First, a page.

anuran, if I put a lock-code or password does it just block internet access, so they can still use it as a phone?
I am looking to replace my Palm PDA (wihch is not working so well anymore)and plain old cellphone with a smartphone (so that I only need one device instead of 2), but I do not want internet access. The reps in the Sprint store told me that I must have a data plan for the Blackberry to work.
jphone: I checked my cellphone and it does have a calendar function, but it is nothing like the calendar on my palm. That’s the kind of calendar I want (need?).
youngbutnotstupid: Do you mean to say that there are pictures of girls dancing on the Dance Dance Revolution games? I thought it just had lighted arrows flashing in time to the music. I was just worried about the music – I didn’t even consider pictures!
striving: where can I download the stepmania program from?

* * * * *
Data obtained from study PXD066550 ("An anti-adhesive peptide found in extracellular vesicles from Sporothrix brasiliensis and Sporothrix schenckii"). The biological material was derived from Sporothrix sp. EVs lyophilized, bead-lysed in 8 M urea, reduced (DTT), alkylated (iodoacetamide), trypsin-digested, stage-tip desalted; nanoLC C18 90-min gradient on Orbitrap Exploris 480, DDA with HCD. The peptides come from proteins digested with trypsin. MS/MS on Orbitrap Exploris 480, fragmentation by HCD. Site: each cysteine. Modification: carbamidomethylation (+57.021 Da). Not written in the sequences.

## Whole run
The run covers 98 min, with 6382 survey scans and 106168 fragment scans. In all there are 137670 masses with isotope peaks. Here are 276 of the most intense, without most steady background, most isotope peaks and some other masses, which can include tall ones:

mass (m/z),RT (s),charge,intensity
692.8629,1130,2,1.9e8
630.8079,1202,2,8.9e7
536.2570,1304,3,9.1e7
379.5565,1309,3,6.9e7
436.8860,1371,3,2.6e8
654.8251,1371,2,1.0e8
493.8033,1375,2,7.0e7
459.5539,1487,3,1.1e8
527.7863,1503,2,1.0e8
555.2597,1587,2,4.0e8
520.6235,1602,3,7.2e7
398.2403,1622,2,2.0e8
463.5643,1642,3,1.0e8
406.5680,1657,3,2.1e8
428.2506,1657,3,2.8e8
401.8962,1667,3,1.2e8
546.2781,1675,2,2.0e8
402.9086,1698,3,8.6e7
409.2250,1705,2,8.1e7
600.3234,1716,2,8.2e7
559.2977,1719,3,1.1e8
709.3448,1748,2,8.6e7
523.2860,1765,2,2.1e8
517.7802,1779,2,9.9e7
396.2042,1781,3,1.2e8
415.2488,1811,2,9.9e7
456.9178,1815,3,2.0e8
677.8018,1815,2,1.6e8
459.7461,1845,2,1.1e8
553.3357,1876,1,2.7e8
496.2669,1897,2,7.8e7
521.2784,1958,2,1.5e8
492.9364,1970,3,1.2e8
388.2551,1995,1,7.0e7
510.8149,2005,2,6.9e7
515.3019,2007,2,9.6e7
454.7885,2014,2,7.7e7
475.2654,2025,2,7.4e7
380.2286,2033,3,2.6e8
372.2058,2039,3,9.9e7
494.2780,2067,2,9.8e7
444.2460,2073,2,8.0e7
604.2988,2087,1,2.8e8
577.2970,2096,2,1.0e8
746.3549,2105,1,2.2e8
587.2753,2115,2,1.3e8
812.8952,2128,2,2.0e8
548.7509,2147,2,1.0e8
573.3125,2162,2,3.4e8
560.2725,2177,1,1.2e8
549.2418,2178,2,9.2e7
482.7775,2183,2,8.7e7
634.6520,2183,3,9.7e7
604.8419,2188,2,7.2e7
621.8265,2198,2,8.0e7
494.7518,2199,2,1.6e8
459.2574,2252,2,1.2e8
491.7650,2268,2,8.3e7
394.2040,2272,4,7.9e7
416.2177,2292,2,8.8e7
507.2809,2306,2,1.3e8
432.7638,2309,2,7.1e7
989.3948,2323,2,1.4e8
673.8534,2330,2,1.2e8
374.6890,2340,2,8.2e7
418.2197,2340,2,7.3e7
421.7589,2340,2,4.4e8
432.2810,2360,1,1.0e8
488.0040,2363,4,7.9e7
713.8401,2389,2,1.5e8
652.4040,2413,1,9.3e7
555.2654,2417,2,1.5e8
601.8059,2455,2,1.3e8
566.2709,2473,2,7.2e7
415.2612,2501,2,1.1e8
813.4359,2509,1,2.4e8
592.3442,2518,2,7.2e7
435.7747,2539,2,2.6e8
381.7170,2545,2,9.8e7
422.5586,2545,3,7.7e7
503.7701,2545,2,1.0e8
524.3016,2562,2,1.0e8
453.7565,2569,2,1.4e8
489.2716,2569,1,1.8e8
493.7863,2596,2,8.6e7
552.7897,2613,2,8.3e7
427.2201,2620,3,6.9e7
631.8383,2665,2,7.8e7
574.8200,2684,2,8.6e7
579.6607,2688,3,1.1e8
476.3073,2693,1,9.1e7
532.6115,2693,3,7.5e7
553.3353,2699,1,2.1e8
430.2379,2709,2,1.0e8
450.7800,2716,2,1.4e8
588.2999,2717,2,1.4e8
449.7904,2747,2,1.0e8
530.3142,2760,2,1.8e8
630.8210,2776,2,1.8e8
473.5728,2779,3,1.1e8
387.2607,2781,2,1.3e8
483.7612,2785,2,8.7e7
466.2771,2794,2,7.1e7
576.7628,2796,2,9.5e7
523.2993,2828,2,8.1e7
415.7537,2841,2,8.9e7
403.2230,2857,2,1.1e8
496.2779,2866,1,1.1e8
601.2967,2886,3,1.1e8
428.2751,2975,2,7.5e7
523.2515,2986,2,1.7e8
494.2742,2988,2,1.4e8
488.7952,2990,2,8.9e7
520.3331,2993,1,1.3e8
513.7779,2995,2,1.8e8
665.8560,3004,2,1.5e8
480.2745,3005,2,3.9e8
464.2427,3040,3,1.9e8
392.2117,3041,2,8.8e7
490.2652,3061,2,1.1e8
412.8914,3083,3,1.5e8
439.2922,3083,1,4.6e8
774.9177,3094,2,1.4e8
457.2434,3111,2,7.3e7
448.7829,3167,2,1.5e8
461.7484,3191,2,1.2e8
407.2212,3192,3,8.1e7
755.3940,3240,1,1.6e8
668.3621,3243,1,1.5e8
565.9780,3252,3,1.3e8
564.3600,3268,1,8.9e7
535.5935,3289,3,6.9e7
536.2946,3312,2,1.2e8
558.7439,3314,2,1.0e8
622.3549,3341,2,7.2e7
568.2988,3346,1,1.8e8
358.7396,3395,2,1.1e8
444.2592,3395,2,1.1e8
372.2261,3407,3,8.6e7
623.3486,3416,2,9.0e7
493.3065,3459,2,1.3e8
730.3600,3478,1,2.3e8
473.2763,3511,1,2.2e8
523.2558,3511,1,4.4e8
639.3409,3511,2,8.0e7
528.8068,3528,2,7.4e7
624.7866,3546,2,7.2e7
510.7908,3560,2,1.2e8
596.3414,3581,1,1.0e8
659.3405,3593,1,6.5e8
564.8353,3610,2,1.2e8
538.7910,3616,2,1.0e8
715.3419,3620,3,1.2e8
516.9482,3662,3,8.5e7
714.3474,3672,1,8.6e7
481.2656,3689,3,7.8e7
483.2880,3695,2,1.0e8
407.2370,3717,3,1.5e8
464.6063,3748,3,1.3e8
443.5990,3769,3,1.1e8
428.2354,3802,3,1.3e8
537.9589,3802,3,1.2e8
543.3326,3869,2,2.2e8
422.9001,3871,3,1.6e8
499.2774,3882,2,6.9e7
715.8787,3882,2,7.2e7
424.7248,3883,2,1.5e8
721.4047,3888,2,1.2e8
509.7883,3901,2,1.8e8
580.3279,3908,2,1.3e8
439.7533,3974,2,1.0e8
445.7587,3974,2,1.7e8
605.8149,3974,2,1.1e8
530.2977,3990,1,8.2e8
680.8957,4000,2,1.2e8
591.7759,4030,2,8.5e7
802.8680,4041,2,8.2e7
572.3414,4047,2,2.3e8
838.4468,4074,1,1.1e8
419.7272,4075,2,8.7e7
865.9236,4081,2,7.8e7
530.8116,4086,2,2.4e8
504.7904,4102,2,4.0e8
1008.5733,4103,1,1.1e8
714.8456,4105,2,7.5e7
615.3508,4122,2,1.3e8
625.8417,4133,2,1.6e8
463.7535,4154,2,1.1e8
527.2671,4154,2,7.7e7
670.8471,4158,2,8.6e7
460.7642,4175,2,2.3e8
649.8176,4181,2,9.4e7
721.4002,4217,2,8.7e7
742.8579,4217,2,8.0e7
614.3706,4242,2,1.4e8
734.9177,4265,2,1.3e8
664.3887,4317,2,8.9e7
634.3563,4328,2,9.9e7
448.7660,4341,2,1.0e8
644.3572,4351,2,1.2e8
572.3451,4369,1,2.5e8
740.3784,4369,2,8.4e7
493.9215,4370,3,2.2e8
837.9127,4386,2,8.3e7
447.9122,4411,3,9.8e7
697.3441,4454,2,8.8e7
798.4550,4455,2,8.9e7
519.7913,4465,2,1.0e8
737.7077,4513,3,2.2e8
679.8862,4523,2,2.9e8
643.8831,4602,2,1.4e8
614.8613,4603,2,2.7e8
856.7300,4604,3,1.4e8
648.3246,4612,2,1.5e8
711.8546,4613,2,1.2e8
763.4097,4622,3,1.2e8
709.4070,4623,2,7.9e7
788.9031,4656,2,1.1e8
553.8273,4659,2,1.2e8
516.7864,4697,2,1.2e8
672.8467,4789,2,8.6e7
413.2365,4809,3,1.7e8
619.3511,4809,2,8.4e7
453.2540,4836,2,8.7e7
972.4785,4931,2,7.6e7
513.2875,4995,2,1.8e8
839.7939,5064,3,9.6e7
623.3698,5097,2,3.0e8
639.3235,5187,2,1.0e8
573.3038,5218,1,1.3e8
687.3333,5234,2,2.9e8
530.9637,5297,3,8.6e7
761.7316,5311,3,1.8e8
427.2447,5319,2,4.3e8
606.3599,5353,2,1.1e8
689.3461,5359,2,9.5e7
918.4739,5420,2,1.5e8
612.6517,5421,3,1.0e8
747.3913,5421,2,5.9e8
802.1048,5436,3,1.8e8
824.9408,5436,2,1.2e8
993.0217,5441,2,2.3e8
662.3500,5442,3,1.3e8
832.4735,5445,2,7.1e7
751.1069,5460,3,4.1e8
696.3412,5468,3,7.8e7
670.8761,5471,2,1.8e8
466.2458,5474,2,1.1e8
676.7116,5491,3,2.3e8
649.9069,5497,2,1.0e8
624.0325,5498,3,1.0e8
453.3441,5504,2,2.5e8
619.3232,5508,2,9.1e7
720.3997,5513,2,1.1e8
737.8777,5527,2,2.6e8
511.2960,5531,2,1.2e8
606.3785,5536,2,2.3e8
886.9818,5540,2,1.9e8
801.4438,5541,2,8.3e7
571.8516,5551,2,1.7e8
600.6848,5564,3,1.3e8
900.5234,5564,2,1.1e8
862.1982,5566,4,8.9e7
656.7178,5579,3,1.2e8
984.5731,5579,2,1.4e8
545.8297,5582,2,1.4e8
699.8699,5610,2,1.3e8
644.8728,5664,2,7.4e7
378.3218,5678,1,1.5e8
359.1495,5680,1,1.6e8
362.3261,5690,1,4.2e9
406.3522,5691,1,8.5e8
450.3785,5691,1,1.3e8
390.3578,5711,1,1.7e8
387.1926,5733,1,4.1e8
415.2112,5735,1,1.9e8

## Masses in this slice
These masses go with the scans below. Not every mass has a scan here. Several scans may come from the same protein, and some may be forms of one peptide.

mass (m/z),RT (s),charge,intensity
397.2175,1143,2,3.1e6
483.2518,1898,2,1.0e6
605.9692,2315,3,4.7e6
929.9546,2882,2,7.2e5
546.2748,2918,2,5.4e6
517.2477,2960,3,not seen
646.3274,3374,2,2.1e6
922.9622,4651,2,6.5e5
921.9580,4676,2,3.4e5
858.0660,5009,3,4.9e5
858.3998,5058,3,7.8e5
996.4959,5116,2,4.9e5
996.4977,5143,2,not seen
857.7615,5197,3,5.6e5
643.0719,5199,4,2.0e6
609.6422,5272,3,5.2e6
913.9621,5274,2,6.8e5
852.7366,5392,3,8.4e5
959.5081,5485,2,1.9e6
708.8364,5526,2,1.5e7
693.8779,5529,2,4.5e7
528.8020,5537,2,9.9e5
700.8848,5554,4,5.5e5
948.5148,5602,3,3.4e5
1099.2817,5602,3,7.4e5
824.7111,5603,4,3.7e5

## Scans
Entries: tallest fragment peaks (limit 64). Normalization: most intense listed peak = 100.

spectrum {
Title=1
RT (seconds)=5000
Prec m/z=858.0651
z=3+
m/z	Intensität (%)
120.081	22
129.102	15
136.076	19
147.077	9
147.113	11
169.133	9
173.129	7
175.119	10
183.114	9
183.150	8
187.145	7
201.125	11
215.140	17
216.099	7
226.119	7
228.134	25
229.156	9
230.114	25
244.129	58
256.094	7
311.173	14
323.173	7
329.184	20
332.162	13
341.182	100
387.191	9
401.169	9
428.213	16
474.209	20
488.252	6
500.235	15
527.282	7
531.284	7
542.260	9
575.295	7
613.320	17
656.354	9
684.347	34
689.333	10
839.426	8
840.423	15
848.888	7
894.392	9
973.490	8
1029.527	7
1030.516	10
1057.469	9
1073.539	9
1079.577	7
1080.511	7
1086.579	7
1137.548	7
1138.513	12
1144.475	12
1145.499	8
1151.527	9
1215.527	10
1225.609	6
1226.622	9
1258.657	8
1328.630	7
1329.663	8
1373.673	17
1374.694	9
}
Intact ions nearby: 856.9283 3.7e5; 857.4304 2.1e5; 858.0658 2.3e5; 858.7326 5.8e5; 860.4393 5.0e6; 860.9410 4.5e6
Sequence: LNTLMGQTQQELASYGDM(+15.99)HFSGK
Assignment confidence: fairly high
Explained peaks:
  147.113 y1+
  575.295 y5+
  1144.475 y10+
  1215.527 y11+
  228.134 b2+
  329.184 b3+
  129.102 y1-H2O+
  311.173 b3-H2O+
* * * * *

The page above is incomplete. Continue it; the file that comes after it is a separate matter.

d a: Thanks for the tips. I’ll look into the Treo & Centro.
not from ny: I just want to have the function of a PDA & cellphone in one unit. Isn’t that what a smartphone is? I don’t use my PDA for internet – just for keeping lists and schedules, contacts, notes, etc.
My kids have been begging me for years to get the Dance Dance Revolution for fun & exercise, but they all have goyish music (with the lyrics!). I heard somewhere that a version came out without words at least. Does anyone know anything about this? I would still want to check out how goyish the music sounds, but at least it stands a chance without the lyrics. I really wish someone would come out with a Jewish music version.
I am looking into replacing my separate Palm PDA and cellphone with a smartphone (either Palm Pre or Blackberry). However, I do not want internet access on my phone. I was told by Sprint that I cannot totally block data services on the BB because it needs internet access to work. Does anyone know if there is anyway to at least block someone who is using the phone from accessing the web (e.g. block the web browser)with a password needed to unblock it? This way I can let my kids use my phone if necessary.